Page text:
December 5:   “ Extract of a letter received from an officer in the 4th U. S. regt. after their return to Vincennes — That the English have been exciting the Indians to a war with the United States, there can be no doubt; for we took more than fifty Fusees and Rifles from them stamped Ketland & Co. London, with Indian devices, $c.  The powder-horns taken from them were likewise filled with the best fine English glazed powder.  A large silver medal was also taken in the Prophet’s own habitation, with the king of England’s portrait on one side, the British arms on the other, with suitable devices, expressing friendship and partiality for the Indians.”–New-York Columbian, December 23, 1811

December 6:  From Washington — Mr. Mitchell’s resolution on the subject of the American Spanish Confederations, states,  that the United States “behold with friendly interest, the establishment of independent sovereignties, by the Spanish provinces in America, consequent upon the actual state of the monarchy to which they belonged; that as neighbours, and inhabitants of the same hemisphere, the United States feel great solicitude for their welfare; and that when those provinces shall have attained the condition of nations by the just exercise of their rights, the Senate and House of Representatives will unite with the Executive, in establishing with them, as sovereign and independent States, such amicable relations and commercial intercourse, as may require their legislative authority.”—Columbian Centinel, December 21, 1811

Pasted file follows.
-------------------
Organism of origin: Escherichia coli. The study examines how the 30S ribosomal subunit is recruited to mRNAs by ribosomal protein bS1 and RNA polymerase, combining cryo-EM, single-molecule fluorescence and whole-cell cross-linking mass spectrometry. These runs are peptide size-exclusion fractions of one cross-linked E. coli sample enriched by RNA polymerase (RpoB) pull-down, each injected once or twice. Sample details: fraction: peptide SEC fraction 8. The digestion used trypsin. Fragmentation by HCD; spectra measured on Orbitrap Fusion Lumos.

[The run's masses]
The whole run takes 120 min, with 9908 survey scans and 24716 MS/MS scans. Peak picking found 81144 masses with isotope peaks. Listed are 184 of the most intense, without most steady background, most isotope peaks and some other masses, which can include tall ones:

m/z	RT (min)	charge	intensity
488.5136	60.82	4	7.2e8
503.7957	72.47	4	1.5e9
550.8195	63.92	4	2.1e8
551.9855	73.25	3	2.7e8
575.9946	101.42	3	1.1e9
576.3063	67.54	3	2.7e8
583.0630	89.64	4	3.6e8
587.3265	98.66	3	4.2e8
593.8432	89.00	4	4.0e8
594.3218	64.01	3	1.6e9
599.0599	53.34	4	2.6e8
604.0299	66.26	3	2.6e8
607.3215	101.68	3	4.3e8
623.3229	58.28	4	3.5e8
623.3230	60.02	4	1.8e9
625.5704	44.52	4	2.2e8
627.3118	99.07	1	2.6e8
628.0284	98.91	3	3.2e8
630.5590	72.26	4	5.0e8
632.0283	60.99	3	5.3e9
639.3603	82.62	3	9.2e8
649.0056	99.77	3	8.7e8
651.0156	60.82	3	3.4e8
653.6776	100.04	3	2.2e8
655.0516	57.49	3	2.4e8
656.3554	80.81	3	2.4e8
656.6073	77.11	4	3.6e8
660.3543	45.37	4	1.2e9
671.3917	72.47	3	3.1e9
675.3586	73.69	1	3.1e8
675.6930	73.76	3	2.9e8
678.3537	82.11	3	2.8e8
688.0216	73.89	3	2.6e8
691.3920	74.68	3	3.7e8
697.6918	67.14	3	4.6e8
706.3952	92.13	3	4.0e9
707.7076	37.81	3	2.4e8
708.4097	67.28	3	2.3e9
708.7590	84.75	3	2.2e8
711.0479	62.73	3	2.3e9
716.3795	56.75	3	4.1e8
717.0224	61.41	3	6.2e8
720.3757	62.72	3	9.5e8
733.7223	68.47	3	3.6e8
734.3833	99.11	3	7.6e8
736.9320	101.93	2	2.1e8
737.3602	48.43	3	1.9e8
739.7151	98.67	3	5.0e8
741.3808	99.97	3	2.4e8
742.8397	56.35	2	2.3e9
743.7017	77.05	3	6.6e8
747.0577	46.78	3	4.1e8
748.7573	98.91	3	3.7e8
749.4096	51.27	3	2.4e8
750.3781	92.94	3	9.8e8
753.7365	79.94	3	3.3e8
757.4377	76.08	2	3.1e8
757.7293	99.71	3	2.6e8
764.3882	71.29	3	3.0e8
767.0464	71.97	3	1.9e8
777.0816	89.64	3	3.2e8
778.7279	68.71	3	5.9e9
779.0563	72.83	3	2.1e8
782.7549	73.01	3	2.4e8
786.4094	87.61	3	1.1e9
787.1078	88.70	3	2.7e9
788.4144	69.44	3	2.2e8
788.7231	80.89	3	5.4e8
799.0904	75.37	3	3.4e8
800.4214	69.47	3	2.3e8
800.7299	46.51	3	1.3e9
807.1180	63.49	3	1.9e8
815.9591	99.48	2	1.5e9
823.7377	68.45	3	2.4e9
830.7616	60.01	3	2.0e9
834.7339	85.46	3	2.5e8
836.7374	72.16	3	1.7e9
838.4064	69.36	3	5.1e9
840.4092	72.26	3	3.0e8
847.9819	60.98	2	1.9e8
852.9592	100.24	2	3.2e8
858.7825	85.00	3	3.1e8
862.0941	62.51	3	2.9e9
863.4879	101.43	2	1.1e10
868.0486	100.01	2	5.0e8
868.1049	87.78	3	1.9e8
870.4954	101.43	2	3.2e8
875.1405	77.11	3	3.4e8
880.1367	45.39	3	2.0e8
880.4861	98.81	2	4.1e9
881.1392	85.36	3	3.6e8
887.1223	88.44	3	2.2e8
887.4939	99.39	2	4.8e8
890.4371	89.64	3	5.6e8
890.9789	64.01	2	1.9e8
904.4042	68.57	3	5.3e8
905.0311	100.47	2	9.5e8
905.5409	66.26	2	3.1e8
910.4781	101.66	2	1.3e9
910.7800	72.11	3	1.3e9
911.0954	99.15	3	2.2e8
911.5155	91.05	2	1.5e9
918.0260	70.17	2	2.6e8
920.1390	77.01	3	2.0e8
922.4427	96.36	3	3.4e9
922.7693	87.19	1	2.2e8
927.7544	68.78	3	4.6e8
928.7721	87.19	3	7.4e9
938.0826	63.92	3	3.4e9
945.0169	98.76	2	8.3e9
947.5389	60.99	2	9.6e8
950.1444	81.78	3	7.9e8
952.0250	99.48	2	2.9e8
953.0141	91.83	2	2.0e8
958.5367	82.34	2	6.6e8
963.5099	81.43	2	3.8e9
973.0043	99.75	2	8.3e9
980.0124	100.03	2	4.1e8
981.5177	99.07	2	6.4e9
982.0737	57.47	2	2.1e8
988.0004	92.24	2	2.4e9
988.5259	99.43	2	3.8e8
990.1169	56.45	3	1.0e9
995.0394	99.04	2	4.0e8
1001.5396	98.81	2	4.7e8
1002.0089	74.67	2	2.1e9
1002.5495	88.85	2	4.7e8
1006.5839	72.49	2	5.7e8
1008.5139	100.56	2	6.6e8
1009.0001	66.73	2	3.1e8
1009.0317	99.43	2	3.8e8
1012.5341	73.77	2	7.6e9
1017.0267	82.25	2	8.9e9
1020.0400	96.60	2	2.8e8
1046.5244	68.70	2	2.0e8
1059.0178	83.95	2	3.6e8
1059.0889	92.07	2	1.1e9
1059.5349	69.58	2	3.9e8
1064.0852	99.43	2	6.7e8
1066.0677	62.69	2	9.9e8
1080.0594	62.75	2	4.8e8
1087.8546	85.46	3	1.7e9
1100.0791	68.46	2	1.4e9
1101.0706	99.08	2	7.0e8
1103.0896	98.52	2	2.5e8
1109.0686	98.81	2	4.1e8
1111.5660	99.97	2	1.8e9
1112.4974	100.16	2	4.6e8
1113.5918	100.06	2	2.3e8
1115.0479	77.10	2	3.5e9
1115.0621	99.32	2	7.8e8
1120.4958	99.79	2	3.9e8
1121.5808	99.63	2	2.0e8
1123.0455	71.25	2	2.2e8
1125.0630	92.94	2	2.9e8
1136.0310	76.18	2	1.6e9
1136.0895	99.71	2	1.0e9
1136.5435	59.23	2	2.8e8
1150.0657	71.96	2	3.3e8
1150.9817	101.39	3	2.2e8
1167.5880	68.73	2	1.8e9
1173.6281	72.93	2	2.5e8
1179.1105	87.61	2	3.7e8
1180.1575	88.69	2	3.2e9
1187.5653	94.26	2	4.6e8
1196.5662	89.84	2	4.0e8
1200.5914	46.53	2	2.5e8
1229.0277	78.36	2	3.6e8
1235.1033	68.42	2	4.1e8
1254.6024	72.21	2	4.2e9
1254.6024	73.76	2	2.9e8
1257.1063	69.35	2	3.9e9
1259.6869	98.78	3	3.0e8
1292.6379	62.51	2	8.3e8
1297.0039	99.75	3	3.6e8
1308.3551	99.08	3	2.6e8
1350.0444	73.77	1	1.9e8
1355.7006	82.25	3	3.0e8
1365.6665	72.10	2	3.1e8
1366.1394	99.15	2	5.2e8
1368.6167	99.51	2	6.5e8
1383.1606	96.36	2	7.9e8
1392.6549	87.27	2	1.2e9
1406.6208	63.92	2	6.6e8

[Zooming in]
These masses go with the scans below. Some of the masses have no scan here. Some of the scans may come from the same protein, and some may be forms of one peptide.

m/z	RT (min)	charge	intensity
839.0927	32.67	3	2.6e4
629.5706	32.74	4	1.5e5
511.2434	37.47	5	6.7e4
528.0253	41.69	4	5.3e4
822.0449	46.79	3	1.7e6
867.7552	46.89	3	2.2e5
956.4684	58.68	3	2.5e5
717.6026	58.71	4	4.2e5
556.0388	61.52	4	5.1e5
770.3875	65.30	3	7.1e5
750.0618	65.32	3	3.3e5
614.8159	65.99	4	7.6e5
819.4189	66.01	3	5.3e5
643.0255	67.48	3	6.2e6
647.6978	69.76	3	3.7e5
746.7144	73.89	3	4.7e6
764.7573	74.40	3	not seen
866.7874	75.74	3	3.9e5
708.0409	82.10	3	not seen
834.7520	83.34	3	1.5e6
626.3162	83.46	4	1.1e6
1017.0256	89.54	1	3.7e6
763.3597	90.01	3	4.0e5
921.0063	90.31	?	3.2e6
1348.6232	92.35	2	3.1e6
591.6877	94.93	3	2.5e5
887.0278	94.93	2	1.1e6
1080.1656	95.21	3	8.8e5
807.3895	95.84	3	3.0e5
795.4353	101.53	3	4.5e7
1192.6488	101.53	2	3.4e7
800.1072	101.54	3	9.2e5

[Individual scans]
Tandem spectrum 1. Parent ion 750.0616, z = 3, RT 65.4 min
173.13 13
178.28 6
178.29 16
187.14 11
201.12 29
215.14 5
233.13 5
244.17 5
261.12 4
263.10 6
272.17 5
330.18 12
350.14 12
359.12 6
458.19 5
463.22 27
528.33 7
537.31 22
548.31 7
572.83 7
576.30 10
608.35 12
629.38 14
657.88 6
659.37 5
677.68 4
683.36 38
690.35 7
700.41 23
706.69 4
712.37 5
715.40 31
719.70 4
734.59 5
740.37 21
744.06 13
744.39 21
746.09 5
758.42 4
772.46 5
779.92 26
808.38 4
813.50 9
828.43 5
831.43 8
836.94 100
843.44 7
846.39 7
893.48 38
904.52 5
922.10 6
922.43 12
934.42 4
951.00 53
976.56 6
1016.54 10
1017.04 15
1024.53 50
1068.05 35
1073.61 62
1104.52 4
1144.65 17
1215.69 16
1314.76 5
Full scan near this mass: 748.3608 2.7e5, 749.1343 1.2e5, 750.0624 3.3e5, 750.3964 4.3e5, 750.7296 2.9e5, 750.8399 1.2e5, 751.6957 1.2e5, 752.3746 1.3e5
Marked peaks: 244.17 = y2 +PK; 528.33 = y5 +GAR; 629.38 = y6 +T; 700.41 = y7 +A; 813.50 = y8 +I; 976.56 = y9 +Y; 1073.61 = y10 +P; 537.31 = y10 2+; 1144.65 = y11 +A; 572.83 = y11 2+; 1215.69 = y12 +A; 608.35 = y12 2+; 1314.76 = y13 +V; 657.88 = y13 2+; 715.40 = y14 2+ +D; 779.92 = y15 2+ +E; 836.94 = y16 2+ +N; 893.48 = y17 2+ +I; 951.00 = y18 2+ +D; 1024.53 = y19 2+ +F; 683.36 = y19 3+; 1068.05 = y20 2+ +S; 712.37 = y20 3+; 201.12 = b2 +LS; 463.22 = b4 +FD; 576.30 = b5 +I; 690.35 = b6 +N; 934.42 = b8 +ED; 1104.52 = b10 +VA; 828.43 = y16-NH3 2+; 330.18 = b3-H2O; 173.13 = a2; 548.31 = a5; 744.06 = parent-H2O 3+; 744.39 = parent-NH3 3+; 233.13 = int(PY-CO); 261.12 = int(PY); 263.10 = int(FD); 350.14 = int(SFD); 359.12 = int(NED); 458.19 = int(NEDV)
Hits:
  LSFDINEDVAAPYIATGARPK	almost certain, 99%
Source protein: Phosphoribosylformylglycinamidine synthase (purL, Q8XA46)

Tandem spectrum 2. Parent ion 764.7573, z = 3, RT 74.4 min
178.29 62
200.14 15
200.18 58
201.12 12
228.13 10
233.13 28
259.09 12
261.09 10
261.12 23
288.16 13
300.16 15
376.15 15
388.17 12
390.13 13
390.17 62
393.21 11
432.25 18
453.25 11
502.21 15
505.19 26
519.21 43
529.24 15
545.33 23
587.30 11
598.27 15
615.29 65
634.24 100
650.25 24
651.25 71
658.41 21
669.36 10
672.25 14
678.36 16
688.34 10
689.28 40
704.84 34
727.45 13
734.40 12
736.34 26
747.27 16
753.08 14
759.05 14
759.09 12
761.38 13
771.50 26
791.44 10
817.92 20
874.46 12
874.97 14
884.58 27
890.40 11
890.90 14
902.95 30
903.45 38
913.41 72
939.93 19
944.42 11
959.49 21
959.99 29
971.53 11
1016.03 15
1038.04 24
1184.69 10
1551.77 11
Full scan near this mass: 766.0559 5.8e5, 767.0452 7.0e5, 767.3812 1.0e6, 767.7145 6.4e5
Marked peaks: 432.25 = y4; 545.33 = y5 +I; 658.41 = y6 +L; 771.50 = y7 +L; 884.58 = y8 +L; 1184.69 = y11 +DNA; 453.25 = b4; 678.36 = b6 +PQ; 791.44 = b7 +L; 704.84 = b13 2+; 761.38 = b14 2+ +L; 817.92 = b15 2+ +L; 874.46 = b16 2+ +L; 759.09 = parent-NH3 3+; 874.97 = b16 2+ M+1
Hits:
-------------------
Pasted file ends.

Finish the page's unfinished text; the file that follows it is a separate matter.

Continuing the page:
December 6:  Serious disturbances are expected to break out in Louisiana, in consequence of some late decisions of the Commissioners of Land Claims.–It appears, that they have refused to confirm the claims of several land holders who have resided in the country for 25 years, and confirmed others who never effected any settlement there.–Boston Weekly Messenger, December 6, 1811


These excerpts are taken verbatim from various American newspapers in the University of Texas’ Bound Newspapers Archive, now in the process of being digitized and returned to safe storage in the Library Storage Facility on the J.J. Pickle Research Campus of the University of Texas in Austin.  To see the current inventory of digitized files of this important historical resource, visit UT’s online Digital Repository (Library Owned Content).

For insights into the collection and the preservation process, visit researcher Mary Bowden’s blog in Viewpoint.

About the Author

Mary Bowden is a researcher working at the Texas Collections Deposit Library at the University of Texas. A little-known but invaluable treasure of U.S. history and the history of American journalism is archived in the collection of bound United States’ Newspapers at the University of Texas at Austin. The collection began more than a century ago and has been stored in recent years in the Texas Collections Deposit Library on the campus of the University of Texas. The sizeable archive is currently in the early stages of being digitized before being moved to a more climate-controlled environment at the J.J. Pickle Research Campus of the University, on the north side of Austin.

Mary Bowden